May 29, 2012

Can You Buy Your Way In?


Last week, I took part in a comment discussion on the Dystel and Goderich blog, and I ended up apologizing for my comment, but I’m not so sure that I was wrong.

The post by Jim McCarthy was about writing webinars and how much money you’ve spent on your writing career.  It ended with this:

So my questions for all of you: how much have you spent trying to make it as a writer? What was worth it? What wasn’t?

Here was my response:

To answer your questions: 1) A LOT and 2) definitely worth it.
But I wanted to mention something else. I know some writers who want to succeed but who do not invest money in what they’re trying to do. It’s a symptom of something larger ~ them selling themselves short and not taking themselves seriously as a writer. It’s easy when you have a family to say, “No. These needs are selfish.” I respect that, but if putting yourself out there is your goal, not just writing for yourself, you are going to have to sometimes be a little selfish, and that includes spending some money on it. It’s a delicate balancing act.
And I would say that writers who don’t have the money to spend don’t usually get as far, whether their time is taken by work and family or they just don’t take the workshops or attend conferences or build that good solid website. Or it takes them longer. A harsh reality.

Someone was offended by my comment because they said that it implied that not shelling out money meant that they were less serious about their writing.  That was not precisely what I meant.

To preface this, let me just say, you have to have put in your 10,000 hours and be very very good at your art. That’s a given.

I meant two things:

1) That people often do not give themselves permission.  They are timid and are their own worst enemies.  They sell themselves short ~ something I did for 30 years.  It’s not only a matter of it being so hard to get the work done and get it out there; it’s also a matter of us not thinking we’re good enough, not dreaming big, not aiming high enough.  Not spending money on it is merely a symptom of a larger thing. 

Many people don’t have the money.  That is absolutely true, and I understand that.  They can be aiming high and working very hard at it and not have the money.  That’s not the same thing as not claiming it.

2) That if you don’t spend money, it is much much harder to “make it.”  My personal experience has shown me that if I had not had and spent the money on conferences and networking and a website and taking a day here and there off of work and so on, I WOULD NOT BE WHERE I AM TODAY.  I was poor growing up, and I’ve been there. 

Bottom line: all the hard work and claiming in the world would not have gotten me where I am because you need networking and a professional web presence and other things that do cost money, IMHO.  It’s a harsh reality, but my experience has borne this out. 

Self-publishing is leveling the playing field, but it will never truly be level, as much as we like to believe in the American Dream.  Social Darwinism ~ money gives you an advantage.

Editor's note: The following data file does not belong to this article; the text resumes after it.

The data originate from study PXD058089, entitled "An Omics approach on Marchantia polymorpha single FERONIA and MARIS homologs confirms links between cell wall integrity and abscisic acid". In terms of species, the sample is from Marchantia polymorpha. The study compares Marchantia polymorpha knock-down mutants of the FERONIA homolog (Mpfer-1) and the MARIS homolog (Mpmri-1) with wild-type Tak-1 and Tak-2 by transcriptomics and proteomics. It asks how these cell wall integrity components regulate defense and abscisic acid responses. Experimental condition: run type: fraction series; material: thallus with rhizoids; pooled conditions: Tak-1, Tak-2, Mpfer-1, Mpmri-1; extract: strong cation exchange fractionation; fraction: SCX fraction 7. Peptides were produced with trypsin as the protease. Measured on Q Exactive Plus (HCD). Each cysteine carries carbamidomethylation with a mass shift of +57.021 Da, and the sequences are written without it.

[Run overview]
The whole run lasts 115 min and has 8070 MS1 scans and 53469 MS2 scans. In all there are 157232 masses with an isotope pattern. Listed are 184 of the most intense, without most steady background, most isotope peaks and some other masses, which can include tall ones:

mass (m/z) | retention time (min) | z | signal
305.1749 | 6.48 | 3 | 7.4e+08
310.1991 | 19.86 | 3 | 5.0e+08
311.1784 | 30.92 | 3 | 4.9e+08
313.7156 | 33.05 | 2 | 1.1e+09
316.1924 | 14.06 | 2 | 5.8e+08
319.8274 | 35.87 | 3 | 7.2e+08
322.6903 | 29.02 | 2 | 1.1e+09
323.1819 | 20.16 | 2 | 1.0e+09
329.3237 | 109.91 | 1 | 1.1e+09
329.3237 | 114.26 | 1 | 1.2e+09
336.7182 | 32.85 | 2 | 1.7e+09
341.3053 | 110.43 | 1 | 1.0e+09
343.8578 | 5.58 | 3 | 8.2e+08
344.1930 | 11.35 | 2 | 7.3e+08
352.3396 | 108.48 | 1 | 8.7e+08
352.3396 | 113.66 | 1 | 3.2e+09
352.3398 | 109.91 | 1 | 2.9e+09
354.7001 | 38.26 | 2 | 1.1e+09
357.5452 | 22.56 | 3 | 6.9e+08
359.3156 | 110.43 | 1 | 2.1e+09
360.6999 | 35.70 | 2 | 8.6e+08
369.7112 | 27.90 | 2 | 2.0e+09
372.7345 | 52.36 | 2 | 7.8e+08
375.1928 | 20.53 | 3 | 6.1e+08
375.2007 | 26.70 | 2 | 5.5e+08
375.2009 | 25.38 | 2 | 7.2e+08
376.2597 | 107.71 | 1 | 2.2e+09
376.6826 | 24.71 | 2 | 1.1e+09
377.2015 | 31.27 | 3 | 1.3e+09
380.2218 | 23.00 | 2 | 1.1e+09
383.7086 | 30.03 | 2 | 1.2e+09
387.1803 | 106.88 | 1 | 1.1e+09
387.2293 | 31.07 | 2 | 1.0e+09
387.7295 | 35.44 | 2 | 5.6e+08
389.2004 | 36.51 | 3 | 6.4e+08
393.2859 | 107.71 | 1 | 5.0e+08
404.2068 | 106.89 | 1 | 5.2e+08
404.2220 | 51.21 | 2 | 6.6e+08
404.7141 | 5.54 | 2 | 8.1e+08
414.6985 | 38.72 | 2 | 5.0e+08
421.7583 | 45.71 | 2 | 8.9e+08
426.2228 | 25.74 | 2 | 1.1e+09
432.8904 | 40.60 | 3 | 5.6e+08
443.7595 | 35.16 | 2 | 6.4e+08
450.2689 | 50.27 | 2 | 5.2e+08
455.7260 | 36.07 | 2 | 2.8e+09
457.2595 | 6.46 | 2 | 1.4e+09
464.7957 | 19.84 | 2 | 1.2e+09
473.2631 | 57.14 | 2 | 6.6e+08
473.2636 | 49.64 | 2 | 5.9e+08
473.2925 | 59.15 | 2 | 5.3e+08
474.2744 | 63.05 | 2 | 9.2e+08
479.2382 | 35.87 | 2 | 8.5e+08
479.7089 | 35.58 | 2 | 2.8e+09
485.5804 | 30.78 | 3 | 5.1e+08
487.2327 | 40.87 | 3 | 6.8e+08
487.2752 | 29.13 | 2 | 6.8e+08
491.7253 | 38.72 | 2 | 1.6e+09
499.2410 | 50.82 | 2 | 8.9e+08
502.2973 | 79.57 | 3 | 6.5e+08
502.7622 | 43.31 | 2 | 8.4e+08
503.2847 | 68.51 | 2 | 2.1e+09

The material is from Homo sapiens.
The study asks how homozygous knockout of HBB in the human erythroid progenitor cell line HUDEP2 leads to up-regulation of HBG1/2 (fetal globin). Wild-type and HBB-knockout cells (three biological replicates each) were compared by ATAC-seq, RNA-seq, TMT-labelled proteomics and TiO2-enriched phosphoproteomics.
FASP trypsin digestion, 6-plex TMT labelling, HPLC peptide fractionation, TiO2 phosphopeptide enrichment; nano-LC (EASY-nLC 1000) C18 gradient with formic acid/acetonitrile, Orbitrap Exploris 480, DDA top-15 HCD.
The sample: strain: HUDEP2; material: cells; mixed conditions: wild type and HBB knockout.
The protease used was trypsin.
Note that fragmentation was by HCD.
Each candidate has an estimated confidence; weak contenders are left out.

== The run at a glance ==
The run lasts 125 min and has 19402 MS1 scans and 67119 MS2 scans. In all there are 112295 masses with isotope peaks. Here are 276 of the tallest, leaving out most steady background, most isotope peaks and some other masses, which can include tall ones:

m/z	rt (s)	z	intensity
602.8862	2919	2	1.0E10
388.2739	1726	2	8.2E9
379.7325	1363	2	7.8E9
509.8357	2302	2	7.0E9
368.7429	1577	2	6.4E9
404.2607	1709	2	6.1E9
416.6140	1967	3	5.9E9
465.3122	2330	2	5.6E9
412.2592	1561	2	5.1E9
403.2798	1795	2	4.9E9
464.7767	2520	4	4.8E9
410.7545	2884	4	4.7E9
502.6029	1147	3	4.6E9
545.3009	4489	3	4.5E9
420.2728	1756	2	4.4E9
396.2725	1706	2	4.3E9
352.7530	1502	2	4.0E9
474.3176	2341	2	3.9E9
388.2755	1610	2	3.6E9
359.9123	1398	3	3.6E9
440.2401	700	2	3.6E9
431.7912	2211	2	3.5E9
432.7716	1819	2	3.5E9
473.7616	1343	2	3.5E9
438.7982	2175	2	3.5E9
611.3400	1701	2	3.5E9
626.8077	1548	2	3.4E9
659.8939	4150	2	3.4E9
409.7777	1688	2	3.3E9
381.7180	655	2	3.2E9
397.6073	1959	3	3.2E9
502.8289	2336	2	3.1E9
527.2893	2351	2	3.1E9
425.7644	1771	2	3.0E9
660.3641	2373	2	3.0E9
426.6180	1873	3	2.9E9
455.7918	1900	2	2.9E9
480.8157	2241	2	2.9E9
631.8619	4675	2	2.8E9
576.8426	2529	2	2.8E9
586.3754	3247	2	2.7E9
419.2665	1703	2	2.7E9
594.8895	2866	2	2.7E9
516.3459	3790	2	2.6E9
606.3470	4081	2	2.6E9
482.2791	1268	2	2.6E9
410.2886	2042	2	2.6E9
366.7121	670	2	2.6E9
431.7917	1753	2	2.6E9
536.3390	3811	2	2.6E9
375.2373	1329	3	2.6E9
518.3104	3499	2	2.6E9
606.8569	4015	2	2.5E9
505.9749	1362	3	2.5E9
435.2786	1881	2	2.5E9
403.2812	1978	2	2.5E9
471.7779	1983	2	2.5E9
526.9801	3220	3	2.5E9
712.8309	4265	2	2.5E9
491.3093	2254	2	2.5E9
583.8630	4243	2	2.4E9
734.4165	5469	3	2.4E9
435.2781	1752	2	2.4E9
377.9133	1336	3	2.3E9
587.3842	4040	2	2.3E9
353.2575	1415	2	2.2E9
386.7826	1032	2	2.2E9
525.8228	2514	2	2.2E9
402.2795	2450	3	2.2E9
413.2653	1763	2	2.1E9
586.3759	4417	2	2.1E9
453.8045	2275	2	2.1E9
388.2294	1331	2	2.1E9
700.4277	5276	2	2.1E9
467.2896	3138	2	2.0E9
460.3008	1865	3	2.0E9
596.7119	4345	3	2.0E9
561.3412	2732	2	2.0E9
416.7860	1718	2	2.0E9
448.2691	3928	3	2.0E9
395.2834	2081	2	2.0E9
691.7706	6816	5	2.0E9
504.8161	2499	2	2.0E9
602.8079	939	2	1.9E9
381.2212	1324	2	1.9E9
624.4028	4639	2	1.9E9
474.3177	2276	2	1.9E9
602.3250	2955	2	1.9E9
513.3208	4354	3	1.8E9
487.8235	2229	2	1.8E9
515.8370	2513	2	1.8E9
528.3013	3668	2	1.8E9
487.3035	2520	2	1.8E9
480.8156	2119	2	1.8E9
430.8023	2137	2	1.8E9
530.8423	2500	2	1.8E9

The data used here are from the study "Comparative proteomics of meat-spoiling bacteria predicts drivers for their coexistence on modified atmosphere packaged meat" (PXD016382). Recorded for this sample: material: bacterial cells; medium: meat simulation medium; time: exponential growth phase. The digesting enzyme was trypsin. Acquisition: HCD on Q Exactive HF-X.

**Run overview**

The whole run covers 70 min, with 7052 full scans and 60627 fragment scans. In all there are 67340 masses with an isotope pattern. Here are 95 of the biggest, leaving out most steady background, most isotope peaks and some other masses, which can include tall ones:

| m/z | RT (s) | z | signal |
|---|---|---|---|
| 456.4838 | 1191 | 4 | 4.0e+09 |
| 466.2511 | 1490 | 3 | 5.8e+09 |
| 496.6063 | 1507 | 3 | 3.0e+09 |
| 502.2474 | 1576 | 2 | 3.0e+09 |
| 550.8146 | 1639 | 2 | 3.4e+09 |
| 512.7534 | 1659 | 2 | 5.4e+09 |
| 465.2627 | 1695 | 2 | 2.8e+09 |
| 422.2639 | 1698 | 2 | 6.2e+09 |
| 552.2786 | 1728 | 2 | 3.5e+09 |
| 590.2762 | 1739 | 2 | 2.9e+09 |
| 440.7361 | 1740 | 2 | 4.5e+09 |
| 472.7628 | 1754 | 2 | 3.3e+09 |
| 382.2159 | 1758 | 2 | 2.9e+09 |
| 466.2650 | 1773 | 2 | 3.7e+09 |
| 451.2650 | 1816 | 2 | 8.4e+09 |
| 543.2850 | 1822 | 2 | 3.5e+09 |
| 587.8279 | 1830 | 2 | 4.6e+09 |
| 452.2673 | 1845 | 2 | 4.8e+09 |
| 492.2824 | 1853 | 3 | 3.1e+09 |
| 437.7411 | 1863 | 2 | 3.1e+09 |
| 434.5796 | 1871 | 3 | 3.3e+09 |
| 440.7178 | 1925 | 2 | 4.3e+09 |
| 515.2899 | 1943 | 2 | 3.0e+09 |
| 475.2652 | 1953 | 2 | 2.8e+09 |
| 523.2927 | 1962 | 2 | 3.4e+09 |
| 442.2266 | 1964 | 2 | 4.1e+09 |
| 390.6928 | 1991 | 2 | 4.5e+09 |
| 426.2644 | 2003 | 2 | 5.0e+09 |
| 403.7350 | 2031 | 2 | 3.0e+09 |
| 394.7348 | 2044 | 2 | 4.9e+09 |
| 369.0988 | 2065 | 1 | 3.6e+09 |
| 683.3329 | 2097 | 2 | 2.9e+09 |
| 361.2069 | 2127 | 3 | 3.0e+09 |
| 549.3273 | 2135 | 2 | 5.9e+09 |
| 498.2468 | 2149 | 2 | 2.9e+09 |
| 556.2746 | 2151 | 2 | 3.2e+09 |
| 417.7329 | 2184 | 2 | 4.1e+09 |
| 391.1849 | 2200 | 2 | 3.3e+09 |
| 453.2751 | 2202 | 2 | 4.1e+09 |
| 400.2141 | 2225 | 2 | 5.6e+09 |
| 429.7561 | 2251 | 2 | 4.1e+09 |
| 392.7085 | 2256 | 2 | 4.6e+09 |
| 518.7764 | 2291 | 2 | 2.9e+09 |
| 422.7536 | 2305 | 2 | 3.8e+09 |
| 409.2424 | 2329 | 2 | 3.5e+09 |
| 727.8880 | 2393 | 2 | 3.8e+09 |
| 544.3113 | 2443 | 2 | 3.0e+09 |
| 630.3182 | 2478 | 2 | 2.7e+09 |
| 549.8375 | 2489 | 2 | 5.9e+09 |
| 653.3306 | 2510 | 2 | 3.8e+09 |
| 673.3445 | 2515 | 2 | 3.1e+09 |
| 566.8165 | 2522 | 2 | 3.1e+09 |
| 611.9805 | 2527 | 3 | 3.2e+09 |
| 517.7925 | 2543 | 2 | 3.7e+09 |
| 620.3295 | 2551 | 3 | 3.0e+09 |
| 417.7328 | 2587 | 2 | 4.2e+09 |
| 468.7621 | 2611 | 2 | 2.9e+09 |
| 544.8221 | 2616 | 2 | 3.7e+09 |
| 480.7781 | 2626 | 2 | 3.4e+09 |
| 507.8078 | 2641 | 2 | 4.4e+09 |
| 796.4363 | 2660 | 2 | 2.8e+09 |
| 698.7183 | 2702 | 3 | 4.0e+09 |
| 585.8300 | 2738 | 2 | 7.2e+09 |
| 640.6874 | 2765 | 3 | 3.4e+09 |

It’s not fair, just like beautiful thin young people are often thought to have more worth in our society, but it’s a painful reality.

What do you think?  Am I way off base?


Pembroke Sinclair said...

I think you bring up some very valied points, and I do believe you have to be willing to be selfish and spend money on yourself. Sadly, the world is not a place of WHAT you know, but WHO you know. How do you get to know those people if you don't get out and meet them? It doesn't have to cost a lot, but it will cost.

Even in you self-publish, you still have to spend money to do that!

Pembroke Sinclair said...

Good lord that comment is riddled with spelling errors! Sorry about that!

Court Merrigan said...

I think it is undoubtably true that throwing some money around will help you. I mean, if I had the funds, you know what I'd do? I'd rent me a publicist and get billboards advertising and internet advertising trumpeting MOONDOG OVER THE MEKONG, and I bet that'd move some copies.

Lots of folks I see getting pubbed in the big SF mags, for instance, seem to be Clarion or similar workshop alums. And pretty much anyone newish published in the New Yorker has some sort of MFA / academic connection.

Me, I've never done any of that. I would, I suppose, were I childless and / or endowed with large funds. So I think my route is going to (continue to be) longer, but that's just how it goes.

Tamara said...

Isn't that the truth, P? Getting the connections is very important, and how do you do that without being there at conferences etc.? Though online stuff really helps. I agree. (No prob. :-) )

C - I know! I've thought about where I'd've been if my family would've had money and I'd been able to dream a lot bigger a lot earlier and get an MFA at first at a big MFA university and so on. I'd be a lot farther. But that way lies madness I suppose and you can only change the future. So, today I do my best to affect the future. Charge!